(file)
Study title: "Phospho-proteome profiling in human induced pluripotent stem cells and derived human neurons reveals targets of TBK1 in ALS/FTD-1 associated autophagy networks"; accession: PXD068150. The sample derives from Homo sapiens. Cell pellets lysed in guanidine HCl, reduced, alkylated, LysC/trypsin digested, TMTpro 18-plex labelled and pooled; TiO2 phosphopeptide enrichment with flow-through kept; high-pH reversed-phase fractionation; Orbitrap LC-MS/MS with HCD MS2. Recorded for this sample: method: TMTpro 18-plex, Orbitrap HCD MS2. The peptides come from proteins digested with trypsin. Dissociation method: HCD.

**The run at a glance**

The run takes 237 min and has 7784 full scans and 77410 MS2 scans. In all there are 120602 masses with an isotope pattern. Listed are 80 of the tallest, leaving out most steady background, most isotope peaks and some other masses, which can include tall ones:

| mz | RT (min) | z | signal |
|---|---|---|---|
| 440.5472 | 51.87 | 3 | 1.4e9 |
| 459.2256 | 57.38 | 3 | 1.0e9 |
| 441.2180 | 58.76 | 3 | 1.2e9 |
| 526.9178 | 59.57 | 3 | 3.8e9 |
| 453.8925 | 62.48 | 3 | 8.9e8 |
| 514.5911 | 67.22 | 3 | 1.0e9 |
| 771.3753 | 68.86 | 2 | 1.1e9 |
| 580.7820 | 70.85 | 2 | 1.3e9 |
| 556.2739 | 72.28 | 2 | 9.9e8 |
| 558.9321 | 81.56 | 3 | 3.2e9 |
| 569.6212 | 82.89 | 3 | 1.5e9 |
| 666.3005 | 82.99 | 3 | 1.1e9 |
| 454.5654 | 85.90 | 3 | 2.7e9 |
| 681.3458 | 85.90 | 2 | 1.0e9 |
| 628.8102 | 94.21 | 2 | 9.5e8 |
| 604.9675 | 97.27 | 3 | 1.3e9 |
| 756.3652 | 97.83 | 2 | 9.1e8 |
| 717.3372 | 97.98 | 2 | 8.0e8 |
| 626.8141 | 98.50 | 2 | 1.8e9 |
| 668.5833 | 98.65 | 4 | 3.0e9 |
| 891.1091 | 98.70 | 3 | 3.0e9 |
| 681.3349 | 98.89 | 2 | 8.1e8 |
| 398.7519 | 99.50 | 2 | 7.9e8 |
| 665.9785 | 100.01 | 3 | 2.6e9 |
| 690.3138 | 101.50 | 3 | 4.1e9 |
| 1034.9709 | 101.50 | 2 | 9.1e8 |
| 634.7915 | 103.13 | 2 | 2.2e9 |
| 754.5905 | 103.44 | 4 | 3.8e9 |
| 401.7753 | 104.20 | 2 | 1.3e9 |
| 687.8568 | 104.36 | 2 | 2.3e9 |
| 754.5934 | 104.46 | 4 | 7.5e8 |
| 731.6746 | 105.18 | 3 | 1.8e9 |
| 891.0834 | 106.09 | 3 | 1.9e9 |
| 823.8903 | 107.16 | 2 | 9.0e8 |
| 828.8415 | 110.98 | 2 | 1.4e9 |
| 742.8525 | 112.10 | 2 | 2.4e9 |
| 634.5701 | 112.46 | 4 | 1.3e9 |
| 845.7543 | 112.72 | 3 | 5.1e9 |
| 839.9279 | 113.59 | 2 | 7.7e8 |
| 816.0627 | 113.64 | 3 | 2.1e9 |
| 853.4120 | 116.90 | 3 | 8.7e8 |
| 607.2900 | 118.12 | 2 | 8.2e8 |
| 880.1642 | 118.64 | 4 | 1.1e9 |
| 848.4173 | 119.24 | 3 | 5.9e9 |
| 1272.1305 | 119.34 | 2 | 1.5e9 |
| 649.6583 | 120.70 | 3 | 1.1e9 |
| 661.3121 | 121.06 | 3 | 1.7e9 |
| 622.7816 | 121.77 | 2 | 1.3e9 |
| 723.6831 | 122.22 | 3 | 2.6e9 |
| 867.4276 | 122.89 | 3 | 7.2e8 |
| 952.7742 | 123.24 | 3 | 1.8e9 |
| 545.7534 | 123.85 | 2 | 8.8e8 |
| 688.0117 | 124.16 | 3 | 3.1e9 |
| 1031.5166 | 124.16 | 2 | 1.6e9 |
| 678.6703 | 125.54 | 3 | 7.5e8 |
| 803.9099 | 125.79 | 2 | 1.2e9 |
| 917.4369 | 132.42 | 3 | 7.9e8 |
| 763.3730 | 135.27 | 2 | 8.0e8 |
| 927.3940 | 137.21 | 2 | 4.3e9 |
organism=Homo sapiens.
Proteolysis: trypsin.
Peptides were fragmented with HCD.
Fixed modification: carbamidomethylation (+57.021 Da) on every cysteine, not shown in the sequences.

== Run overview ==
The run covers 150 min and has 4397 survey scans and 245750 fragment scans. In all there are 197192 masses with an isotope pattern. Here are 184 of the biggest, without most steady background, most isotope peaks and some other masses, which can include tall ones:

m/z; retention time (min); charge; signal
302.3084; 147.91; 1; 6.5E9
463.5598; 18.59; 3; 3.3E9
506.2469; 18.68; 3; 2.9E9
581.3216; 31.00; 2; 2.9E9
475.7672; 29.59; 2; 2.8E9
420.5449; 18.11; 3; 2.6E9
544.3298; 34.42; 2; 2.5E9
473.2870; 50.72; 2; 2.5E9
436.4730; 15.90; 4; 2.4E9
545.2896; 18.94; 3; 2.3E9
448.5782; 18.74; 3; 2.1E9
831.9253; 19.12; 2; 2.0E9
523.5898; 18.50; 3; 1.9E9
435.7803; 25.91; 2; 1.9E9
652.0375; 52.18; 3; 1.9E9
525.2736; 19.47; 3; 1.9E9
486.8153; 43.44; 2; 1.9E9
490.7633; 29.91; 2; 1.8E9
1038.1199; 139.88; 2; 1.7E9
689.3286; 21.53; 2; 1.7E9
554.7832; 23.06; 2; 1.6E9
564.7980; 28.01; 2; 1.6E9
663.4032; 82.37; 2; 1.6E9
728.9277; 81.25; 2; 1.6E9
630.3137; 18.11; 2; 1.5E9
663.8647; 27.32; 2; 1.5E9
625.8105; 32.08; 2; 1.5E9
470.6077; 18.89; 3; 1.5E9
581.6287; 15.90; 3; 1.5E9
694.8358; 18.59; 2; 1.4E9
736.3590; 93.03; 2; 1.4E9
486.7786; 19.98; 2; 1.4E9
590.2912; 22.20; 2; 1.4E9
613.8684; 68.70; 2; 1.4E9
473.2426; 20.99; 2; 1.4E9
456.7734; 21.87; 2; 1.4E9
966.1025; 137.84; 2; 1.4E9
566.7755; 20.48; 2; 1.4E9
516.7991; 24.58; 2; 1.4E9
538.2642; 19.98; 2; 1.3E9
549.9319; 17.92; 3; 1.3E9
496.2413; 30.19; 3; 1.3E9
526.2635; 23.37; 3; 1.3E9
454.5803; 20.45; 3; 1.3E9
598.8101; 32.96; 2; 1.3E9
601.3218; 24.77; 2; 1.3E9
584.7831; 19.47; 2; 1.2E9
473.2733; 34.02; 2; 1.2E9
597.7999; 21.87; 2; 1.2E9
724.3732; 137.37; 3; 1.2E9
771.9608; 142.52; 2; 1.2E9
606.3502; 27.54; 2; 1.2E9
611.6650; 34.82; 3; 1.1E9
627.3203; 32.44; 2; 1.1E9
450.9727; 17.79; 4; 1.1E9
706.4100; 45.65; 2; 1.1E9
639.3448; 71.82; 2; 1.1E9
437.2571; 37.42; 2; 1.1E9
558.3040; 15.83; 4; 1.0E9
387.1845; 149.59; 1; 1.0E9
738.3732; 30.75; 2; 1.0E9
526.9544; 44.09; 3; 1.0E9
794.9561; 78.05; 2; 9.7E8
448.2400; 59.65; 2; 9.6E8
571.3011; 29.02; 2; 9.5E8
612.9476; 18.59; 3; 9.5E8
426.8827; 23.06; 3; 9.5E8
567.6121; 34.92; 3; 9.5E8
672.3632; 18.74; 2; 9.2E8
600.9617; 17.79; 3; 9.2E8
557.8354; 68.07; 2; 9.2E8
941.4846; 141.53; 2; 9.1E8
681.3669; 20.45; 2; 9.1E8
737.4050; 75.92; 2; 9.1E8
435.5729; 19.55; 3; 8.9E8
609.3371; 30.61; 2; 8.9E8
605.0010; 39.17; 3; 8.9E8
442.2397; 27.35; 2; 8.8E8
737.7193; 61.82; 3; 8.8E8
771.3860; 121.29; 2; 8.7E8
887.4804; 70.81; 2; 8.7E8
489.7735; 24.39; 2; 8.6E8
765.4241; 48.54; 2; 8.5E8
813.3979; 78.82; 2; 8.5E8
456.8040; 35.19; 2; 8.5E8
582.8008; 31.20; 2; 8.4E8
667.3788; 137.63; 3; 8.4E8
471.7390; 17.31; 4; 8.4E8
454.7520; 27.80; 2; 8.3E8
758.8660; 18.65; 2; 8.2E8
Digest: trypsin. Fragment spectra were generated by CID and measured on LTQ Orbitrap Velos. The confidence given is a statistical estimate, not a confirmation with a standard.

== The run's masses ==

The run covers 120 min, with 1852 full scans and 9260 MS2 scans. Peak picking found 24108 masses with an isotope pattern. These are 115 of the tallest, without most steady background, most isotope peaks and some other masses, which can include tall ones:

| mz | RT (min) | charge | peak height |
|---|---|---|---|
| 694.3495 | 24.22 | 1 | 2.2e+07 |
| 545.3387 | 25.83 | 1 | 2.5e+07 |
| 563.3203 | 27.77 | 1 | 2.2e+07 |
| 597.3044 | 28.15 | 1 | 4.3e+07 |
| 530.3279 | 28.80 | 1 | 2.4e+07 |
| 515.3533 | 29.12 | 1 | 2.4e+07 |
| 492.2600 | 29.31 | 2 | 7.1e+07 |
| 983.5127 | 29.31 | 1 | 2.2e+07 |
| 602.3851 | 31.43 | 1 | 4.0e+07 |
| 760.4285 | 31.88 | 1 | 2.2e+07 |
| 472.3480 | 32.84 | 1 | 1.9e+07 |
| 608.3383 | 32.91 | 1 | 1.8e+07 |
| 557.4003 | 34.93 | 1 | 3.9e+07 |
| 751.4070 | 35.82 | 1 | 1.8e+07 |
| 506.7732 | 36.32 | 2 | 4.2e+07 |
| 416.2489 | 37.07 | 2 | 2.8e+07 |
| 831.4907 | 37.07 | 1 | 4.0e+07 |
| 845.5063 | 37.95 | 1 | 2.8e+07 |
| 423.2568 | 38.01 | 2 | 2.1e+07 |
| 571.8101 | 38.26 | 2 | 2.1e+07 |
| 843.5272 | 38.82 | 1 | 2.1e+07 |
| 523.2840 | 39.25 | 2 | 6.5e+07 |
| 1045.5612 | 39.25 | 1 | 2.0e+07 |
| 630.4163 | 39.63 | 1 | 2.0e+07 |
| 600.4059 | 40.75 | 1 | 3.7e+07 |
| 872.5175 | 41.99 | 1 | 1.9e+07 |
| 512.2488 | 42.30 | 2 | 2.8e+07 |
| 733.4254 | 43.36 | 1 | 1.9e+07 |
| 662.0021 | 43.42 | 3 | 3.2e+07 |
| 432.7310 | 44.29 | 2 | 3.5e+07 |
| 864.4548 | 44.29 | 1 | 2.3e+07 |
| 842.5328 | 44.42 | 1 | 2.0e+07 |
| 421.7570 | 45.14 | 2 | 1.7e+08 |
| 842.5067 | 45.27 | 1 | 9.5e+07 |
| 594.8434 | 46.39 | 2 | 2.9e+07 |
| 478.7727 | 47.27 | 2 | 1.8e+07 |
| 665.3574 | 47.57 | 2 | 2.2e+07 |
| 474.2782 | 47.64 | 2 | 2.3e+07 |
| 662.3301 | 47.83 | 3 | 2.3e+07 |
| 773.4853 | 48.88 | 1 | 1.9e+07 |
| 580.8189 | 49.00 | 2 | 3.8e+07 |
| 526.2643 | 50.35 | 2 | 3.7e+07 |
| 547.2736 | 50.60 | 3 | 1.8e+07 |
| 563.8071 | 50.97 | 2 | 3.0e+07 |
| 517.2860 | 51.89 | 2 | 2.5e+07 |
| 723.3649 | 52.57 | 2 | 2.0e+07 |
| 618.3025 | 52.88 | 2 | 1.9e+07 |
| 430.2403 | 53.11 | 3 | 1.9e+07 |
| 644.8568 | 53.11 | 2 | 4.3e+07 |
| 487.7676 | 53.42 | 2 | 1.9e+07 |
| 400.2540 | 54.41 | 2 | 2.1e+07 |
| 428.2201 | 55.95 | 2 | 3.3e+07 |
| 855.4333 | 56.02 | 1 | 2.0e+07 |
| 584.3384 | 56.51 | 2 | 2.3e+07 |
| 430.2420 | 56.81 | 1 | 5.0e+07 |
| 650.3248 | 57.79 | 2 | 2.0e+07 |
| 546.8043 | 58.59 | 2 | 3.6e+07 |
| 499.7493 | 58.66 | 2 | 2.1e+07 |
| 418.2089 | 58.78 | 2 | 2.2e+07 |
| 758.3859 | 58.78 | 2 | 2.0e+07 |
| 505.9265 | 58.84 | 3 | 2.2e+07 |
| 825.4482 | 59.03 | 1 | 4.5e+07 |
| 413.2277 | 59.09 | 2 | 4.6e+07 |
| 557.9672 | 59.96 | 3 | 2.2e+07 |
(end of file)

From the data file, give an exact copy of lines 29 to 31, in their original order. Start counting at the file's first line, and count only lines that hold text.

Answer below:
| 665.9785 | 100.01 | 3 | 2.6e9 |
| 690.3138 | 101.50 | 3 | 4.1e9 |
| 1034.9709 | 101.50 | 2 | 9.1e8 |